Also there’s alot of piling on occuring now. Several teams have mentioned the mysterious failure of their radio communications with the quarterback at suspicious points in games, hinting that the Pats have some sort of jamming technology at Gillette Stadium. Whatever, I’m sure Costas & Olbermann will have a good ole snarkfest on tomorrow night’s telecast.

  59. zAmboni says:

    Whelp, I guess Michigan did find a team more horrible than they are. I just watched Michigan’s four down linemen meet at the QB while the ND offensive line was spinning around looking for someone to block.

    It is early in the second quarter, plenty of time for the UM defense to blow the game.

  60. emptywheel says:


    That was my assumption, which is why I asked the question about Mangini–that this is common practice, and the Mangini only exposed the Pats to do some damage to them. I wonder if he waited to see if he’d get shellacked or not first.

    If I had to guess 10 teams that are doing this (using my assumption about â€great half time coachesâ€) I’d say:

    Shanahan-Broncos (because Shanahan never met a dirty trick he didn’t love)

    Magini-Jets (because the acorn doesn’t fall far from the crooked oak)

    Dungy-Colts (and I say this ONLY bc Colts tied their first halves last year, and only won in the second half)



    Jeff Fisher-Titans (just because he’s kind of playful that way)

    Gruden-Bucs (Gruden’s kind of a bad boy anyway.)

    Del Rio-Jags (Don’t know why–maybe it’s the sexy pants)

    Okay, I couldn’t think of 10. other suggestions?

  61. emptywheel says:


    Ack, you’re right. But then maybe the Lions will surprise and STILL outperform the Wolverines.

  62. masaccio says:

    Rats, the opera’s over (Cio-Cio San killed herself again, I keep hoping she’ll kill that jerk Pinkerton just once), but the poor Irish still have to get through another half.

  63. zAmboni says:


    The Lions looked good last week. Yea I know it was against the Raiders, but when Oakland came back, the Lions marched back and scored right back on them…previous years’ teams would have just folded at that point. I haven’t been following sports that much lately so I am still having a wait and see attitude with what the Lions can do.

  64. emptywheel says:

    Yeah, thought of both of them. On Crennel, I just figured if he was cheating, wouldn’t he be having better results?

    On Billick…I hate Billick, really I do. But it just didn’t seem like his game.

    And given all the NASCAR discussions, what about Gibbs?

  65. Anonymous says:

    EW – Hail to the victors!

    massacio – Ouch. Ty Willingham never looked this bad, and they ran him off. Sure don’t hear the same calls for Weis’s head. And I ask this honestly, is there evidence that Weis is not a good recruiter (other than the obvious)?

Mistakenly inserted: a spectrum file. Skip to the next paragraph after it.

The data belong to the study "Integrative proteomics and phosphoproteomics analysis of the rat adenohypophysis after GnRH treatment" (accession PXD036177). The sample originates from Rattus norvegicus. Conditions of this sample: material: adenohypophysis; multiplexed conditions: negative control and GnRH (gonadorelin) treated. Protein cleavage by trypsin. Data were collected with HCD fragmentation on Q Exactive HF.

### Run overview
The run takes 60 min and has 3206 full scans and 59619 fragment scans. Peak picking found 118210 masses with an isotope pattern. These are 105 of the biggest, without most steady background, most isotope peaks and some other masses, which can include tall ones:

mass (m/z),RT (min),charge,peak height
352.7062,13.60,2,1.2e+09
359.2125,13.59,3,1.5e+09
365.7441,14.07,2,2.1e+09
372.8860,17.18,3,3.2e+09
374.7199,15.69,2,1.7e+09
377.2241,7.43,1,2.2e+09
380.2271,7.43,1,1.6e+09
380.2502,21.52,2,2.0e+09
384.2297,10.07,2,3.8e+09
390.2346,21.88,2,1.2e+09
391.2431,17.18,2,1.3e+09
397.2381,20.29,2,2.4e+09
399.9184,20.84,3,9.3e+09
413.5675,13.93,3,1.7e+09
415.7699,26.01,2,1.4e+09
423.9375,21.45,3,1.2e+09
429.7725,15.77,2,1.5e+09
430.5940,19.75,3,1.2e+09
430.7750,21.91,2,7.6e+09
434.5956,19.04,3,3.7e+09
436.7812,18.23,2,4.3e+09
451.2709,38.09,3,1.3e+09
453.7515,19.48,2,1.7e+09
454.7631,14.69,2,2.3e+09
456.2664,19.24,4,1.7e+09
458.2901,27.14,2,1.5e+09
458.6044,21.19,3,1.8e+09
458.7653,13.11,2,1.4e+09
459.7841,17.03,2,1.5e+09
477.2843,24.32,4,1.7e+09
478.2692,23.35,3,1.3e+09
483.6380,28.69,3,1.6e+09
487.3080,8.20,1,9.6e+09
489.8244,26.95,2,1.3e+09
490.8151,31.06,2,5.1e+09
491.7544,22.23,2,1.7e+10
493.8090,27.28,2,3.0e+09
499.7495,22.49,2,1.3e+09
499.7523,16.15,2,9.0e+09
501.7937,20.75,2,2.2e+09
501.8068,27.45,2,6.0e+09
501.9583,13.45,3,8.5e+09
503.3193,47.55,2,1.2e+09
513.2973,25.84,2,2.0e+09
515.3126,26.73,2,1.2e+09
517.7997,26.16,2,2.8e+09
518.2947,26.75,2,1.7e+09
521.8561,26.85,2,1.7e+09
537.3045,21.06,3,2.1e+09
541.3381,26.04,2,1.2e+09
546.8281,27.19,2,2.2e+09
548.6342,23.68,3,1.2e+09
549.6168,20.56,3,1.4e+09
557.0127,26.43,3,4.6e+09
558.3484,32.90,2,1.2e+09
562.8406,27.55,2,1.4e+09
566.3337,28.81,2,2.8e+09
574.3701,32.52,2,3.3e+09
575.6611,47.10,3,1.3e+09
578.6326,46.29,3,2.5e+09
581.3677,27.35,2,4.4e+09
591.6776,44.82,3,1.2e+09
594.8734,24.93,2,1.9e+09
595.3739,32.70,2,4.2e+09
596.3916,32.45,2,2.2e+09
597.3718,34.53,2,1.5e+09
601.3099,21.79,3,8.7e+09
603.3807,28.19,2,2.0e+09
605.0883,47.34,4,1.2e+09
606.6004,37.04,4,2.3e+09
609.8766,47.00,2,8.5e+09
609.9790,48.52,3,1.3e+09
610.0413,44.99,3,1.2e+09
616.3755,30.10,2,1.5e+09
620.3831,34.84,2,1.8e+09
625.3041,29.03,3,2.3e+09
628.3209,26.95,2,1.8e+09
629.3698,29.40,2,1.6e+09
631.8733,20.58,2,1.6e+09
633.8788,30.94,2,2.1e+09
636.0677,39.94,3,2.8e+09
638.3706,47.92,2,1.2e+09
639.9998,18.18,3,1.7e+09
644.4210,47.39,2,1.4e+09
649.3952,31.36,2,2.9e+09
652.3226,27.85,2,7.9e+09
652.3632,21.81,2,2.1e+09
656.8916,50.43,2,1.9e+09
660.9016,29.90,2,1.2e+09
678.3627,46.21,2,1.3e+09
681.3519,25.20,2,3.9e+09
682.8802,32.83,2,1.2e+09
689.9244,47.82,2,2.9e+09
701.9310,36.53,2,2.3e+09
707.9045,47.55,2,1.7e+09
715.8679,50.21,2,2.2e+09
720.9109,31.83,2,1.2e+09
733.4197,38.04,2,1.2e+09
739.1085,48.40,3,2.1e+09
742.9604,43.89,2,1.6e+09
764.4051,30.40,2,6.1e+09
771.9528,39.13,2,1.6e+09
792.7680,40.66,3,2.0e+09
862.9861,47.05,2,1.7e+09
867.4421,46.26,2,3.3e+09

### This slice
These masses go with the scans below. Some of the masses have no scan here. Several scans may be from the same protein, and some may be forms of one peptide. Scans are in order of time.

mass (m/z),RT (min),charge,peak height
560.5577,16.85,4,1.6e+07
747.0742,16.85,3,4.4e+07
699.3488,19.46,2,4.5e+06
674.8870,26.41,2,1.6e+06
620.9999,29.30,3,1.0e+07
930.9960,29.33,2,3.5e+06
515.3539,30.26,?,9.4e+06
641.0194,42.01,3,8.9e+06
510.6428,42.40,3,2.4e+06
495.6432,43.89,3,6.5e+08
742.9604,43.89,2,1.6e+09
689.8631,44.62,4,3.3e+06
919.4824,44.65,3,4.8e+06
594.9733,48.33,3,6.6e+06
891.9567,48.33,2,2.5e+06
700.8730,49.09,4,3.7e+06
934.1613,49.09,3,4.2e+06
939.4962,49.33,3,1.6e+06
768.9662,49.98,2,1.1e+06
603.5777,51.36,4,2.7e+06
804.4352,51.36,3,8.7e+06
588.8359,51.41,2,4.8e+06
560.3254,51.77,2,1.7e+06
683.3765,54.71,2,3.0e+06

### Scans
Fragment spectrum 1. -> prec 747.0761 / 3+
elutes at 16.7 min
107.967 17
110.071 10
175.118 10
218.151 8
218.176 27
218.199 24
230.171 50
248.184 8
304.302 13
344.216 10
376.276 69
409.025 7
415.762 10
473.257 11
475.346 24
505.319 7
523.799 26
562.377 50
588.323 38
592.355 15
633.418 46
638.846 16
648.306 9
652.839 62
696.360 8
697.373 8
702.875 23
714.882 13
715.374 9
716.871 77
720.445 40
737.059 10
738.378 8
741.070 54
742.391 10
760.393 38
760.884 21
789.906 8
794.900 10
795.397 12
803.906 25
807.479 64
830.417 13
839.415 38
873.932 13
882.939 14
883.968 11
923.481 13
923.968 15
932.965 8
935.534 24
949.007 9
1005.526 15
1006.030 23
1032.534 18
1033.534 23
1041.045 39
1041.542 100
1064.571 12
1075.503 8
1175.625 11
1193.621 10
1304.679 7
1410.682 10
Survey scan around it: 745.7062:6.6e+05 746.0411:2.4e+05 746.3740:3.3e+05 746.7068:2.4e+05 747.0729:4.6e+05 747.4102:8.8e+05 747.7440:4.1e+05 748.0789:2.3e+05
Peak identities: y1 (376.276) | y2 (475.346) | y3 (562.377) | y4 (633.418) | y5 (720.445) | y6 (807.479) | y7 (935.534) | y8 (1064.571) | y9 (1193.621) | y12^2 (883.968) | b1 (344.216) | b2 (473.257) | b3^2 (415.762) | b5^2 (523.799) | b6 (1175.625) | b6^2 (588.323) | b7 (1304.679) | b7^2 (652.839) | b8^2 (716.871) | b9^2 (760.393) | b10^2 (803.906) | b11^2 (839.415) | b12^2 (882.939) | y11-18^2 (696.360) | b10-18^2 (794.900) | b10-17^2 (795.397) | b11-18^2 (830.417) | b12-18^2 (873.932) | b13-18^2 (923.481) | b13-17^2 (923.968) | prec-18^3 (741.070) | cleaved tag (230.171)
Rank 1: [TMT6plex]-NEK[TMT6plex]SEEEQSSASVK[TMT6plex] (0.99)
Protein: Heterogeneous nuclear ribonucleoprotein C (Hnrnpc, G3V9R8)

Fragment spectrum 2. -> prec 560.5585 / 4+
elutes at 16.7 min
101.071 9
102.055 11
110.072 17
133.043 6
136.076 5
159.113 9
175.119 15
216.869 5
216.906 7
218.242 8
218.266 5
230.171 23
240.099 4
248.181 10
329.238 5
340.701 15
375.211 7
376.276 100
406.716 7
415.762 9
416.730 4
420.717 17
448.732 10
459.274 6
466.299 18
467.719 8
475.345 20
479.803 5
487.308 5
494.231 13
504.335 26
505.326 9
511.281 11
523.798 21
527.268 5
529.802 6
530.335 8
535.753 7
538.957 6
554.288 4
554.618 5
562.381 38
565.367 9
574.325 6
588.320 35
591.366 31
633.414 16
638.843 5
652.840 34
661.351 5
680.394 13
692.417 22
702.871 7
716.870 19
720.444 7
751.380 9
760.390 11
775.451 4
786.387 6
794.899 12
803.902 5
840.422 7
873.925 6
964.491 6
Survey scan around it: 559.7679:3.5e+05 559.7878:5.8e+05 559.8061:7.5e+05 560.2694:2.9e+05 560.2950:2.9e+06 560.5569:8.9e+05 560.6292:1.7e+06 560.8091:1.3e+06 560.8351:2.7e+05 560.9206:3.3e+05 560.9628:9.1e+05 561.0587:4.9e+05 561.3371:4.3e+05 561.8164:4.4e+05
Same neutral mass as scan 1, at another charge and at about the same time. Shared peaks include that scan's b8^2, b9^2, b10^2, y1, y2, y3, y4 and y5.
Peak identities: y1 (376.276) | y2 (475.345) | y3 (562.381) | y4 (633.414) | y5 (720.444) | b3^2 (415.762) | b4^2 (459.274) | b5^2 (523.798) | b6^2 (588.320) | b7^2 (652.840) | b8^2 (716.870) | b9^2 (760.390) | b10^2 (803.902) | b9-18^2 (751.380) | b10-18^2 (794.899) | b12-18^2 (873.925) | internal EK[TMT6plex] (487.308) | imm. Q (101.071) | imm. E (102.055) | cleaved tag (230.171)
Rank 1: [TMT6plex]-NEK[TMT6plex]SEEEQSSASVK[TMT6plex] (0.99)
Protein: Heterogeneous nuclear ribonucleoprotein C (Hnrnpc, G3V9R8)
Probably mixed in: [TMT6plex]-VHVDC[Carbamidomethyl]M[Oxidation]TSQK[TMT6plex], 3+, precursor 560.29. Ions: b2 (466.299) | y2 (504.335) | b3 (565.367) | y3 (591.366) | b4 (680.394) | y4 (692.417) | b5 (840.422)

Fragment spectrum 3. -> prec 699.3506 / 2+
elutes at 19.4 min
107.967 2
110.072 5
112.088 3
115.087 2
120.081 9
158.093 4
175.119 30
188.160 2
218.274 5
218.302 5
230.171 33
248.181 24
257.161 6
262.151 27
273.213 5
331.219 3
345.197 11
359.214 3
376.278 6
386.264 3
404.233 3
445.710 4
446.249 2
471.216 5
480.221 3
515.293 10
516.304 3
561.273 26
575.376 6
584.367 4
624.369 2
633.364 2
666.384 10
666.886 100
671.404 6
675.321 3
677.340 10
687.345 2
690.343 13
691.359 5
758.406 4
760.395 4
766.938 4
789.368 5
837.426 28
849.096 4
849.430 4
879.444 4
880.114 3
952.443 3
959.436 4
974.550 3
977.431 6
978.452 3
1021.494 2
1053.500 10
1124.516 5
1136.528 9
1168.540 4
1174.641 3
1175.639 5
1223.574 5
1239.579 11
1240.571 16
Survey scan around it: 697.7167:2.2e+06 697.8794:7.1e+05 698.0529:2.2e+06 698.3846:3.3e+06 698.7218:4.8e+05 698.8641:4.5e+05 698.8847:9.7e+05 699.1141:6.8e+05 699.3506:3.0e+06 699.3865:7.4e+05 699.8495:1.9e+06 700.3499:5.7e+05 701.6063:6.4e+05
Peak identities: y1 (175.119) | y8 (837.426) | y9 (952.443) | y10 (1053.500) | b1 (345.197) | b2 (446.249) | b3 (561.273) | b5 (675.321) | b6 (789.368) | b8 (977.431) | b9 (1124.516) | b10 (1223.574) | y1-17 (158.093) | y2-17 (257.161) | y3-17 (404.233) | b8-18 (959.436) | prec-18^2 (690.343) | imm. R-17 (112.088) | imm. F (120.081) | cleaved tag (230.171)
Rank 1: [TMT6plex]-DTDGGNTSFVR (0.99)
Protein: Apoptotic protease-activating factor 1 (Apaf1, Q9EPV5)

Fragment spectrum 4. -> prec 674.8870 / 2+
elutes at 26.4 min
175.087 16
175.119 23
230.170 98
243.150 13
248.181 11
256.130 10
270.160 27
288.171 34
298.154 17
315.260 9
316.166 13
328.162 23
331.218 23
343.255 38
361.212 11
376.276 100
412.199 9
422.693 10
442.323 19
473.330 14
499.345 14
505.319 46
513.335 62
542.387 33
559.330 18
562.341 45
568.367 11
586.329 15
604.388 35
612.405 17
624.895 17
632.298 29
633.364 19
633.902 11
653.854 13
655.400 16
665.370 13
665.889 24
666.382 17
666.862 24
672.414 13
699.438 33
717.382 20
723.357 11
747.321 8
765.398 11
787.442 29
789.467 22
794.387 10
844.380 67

66. masaccio says:

    I have to say this is the worst offensive line I have seen in years. I think Ron Powlus’ first year was the last time we looked so terrible. We’ve had some injuries, and these guys didn’t get a lot of playing time last year, so I hope for significant improvement. The defensive secondary looks faster than last year, but are reacting badly. The defensive line and linebackers look good. Skill positions are a bit weak. I’m not worried about next year, at least, but we have to get there.

  67. Anonymous says:

    massacio – I may not be a ND fan, but college football needs them to do a lot better than this. I will say this, Kevin White was here at ASU before ND. I met him a couple of times socially and he is a hell of a nice guy, pretty bright and was very well though of here. We considered it a huge loss when he left.

  68. 4jkb4ia says:

    This was a great thread, although it answered none of the questions
    Excellent one-liner from Richardson.

    Last night, when we were waiting for Star Trek, the announcer said that Nebraska would have to play Missouri WITH RESPECT. In the very recent past you would go to those games to see Nebraska. (Not that I have ever seen a Mizzou football game)

    Because I could not resist: 5.5. The toaster is being prepared.

  69. phred says:

    4jkb4ia — I’ve been keeping an eye out for your numerical updates, nice to see you back. I hope to see you post 6.5 tonight

  70. Wangsternator says:

    I think one of the reasons Mangini has remained mum is that, according to the Boston press, the whole videotaping bit was his bailiwick when he was on the Pats staff. So I suspect he’s just pleased as punch to keep quiet, sit back, & let the momentum of events carry the scandal on its own. Also the camera was confiscated early in the first quarter when the ultimate shellacking his team suffered was not yet apparent.